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Tuesday's CMS board meeting features the debut — and return — of an interim superintendent

HughHattabaugh.jpg
Hugh Hattabaugh is seen in an undated file photo.

The Charlotte-Mecklenburg school board meets Tuesday to approve a 2022-23 budget request to send to Mecklenburg County commissioners. Last month Superintendent Earnest Winston brought the board a plan that would seek a $41 million increase from the county.

This will be the first regular meeting since the board fired Winston in an emergency meeting last week. Interim Superintendent Hugh Hattabaugh is scheduled to make his first public report after starting work Monday.

Hattabaugh is a retired administrator who spent five years with CMS — including a previous stint as interim superintendent in 2011-2012. His contract runs through June of 2023.

That budget plan — $2 billion total — includes more than $300 million in federal COVID-19 aid that can be spent over the next couple of years. He wants to ask Mecklenburg County commissioners for $579 million, an increase of 7.6% over this year.

Some of the proposed initiatives are:

  • Spending almost $8 million in county money to increase the local supplement for teachers. By adding more to the state's pay scale, CMS hopes to attract teachers in a fiercely competitive market.
  • Using $6 million in county money to boost the minimum pay for teacher assistants from $15 to $16.50 an hour.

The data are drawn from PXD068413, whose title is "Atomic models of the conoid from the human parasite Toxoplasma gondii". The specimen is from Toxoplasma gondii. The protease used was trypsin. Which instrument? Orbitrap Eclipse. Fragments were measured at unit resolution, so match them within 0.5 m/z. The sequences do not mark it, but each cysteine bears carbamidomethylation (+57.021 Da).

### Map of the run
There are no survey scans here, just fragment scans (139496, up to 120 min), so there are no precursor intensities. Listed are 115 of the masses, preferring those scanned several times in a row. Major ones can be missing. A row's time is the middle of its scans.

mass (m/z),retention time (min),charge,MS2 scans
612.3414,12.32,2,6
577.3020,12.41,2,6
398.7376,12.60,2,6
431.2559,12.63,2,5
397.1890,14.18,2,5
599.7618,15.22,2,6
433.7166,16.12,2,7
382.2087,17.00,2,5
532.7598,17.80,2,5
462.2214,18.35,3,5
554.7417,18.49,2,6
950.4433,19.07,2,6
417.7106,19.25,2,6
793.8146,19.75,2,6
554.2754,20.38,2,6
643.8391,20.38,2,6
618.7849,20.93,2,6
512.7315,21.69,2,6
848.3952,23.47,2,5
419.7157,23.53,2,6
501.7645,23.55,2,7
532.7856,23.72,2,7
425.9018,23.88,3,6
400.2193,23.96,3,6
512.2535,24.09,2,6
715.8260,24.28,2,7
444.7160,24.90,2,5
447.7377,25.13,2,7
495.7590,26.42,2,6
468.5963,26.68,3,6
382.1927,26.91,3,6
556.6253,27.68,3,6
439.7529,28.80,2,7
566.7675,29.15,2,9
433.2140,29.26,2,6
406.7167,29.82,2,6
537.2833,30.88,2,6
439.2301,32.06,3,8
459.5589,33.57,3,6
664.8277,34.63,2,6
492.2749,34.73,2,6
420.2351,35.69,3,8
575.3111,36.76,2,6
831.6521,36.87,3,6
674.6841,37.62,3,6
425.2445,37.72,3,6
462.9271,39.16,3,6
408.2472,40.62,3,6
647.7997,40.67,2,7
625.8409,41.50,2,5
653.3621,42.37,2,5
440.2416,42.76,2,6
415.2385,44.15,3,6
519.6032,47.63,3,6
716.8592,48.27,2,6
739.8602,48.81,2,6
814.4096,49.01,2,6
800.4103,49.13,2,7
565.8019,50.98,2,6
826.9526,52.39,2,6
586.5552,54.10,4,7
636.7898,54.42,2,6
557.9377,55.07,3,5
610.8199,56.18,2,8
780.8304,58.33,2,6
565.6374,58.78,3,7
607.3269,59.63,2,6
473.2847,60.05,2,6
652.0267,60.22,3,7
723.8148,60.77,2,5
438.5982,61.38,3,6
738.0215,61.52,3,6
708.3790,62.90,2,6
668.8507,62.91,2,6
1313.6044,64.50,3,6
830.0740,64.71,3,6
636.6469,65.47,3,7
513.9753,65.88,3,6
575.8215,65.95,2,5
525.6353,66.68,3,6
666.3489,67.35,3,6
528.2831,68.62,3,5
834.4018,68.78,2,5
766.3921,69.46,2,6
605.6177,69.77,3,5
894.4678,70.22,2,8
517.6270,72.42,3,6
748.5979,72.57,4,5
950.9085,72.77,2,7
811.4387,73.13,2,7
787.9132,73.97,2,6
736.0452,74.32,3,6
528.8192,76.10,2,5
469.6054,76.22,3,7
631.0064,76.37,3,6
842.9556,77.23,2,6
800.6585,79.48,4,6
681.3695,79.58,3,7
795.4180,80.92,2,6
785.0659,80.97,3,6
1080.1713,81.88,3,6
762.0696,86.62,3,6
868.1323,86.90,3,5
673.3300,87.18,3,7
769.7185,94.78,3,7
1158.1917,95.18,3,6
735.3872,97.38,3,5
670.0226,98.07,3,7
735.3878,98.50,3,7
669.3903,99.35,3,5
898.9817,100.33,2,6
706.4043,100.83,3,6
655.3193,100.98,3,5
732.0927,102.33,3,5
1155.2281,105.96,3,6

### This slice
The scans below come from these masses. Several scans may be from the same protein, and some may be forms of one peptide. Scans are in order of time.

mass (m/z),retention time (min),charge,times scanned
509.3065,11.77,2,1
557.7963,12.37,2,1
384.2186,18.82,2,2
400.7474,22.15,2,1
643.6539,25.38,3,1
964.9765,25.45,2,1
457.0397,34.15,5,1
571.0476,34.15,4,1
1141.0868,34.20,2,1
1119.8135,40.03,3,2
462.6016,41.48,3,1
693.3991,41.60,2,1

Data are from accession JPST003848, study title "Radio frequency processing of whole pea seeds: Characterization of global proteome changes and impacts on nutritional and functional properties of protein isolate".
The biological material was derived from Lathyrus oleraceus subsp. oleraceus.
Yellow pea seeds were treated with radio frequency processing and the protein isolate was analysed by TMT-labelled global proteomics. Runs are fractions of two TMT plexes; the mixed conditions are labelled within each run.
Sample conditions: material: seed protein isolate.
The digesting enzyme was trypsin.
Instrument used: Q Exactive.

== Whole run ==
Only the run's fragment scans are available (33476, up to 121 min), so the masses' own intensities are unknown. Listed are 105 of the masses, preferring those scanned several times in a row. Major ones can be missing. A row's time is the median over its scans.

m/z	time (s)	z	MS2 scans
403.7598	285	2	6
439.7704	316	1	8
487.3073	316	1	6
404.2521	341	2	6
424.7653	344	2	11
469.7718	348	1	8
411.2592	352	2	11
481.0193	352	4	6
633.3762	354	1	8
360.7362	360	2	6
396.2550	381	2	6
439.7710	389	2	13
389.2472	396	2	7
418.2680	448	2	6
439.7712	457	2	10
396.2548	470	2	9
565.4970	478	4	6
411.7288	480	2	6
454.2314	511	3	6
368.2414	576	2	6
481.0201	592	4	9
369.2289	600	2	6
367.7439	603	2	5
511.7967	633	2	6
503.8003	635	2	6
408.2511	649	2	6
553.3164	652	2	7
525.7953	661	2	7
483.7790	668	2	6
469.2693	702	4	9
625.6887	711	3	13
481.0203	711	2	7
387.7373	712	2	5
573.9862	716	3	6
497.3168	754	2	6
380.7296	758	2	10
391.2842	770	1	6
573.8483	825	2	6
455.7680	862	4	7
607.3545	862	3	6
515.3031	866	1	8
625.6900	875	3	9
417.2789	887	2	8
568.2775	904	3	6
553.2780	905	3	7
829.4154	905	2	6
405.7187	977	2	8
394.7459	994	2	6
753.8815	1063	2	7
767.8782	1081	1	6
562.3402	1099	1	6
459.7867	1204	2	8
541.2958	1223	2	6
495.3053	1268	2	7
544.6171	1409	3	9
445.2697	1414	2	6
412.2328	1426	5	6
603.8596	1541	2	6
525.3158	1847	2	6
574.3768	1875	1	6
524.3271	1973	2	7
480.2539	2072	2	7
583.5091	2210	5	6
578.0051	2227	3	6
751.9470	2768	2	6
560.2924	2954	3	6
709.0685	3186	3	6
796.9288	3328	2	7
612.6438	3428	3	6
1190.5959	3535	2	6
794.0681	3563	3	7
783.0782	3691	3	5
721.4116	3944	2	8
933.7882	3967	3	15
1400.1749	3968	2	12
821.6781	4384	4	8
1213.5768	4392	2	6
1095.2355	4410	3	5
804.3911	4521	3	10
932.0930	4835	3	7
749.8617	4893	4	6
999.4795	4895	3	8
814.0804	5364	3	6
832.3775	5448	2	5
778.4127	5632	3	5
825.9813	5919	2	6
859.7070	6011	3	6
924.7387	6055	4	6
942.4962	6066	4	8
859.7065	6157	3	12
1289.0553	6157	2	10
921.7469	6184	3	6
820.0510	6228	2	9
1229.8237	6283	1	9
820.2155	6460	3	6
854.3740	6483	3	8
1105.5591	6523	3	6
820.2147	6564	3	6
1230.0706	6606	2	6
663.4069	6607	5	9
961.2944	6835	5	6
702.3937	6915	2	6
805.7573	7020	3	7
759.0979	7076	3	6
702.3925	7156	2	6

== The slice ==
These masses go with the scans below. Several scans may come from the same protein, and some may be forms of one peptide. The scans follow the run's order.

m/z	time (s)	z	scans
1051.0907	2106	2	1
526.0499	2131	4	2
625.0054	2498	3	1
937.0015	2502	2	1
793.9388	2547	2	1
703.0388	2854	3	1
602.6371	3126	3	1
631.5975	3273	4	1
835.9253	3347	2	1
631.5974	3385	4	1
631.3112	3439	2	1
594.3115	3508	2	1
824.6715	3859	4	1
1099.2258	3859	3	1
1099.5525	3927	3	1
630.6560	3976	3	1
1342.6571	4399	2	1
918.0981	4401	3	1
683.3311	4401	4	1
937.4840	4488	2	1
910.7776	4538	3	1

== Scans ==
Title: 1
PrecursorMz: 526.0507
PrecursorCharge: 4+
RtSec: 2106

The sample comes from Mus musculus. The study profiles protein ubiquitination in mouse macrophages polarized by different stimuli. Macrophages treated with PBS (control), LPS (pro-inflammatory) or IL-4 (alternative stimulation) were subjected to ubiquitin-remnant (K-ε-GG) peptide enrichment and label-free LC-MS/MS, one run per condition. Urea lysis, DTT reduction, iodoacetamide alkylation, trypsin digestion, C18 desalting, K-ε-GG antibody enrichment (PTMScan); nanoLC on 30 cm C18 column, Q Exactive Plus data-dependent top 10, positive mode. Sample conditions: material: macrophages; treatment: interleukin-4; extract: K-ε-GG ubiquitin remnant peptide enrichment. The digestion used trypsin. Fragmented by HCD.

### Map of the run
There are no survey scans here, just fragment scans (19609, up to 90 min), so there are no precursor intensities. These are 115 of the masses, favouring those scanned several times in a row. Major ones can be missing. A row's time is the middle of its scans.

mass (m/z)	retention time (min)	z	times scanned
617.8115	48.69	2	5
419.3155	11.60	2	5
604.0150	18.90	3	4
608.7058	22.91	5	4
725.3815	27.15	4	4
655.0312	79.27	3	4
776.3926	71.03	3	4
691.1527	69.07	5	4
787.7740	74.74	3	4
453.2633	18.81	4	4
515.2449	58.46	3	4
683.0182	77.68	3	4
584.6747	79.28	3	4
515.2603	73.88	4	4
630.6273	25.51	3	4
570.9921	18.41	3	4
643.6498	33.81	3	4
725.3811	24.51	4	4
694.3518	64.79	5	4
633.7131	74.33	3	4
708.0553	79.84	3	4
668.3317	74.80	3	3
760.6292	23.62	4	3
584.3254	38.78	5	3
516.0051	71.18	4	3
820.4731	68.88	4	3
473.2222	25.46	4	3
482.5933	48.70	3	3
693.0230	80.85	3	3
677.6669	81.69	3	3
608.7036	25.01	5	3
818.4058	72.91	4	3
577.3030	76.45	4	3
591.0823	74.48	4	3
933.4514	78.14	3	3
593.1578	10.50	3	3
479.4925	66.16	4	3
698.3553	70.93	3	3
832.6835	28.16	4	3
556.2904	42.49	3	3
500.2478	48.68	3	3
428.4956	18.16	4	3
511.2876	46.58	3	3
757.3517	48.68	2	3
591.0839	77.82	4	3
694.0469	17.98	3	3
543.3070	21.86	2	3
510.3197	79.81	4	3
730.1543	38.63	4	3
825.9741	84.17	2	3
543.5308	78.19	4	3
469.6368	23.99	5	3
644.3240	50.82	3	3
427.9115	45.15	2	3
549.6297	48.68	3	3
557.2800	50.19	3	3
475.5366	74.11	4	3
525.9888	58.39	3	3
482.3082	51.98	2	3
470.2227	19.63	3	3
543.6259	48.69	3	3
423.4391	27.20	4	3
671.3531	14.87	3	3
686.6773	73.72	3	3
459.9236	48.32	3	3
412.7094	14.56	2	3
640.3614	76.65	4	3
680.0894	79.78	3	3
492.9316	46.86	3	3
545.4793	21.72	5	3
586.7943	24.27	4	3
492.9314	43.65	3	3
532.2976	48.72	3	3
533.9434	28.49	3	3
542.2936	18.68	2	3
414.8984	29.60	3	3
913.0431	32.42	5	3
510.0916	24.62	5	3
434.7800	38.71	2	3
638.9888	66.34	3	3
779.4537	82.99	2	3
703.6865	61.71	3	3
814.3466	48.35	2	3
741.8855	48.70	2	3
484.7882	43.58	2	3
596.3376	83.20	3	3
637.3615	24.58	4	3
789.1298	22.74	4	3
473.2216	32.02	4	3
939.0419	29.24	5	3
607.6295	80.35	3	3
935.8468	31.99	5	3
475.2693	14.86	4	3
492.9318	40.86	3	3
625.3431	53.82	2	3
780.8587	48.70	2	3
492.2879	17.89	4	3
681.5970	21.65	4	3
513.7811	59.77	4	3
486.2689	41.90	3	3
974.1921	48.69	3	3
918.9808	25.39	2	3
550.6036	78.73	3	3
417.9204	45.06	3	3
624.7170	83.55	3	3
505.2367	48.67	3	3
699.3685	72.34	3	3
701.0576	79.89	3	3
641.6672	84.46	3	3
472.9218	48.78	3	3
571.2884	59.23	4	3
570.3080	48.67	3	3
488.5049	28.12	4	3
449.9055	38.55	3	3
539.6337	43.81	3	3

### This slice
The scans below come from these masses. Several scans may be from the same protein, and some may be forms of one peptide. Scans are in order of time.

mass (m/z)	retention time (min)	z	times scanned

• Spending $3.7 million from the county to better serve students who are learning English. CMS has almost 24,000 such students. The plan would hire 32 teachers to work with those students and create a special academy with extended hours for English learners.
  • Using $5 million in county money for building maintenance, including filtration systems to improve indoor air quality.

There’s no public comment period. Those take place during the first meeting of the month, which means the next opportunity for the public to speak about Winston’s firing and offer opinions on what comes next will be May 10.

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Ann Doss Helms covers education for WFAE. She was a reporter for The Charlotte Observer for 32 years, including 16 years on the education beat. She has repeatedly won first place in education reporting from the North Carolina Press Association. Reach her at ahelms@wfae.org or 704-926-3859.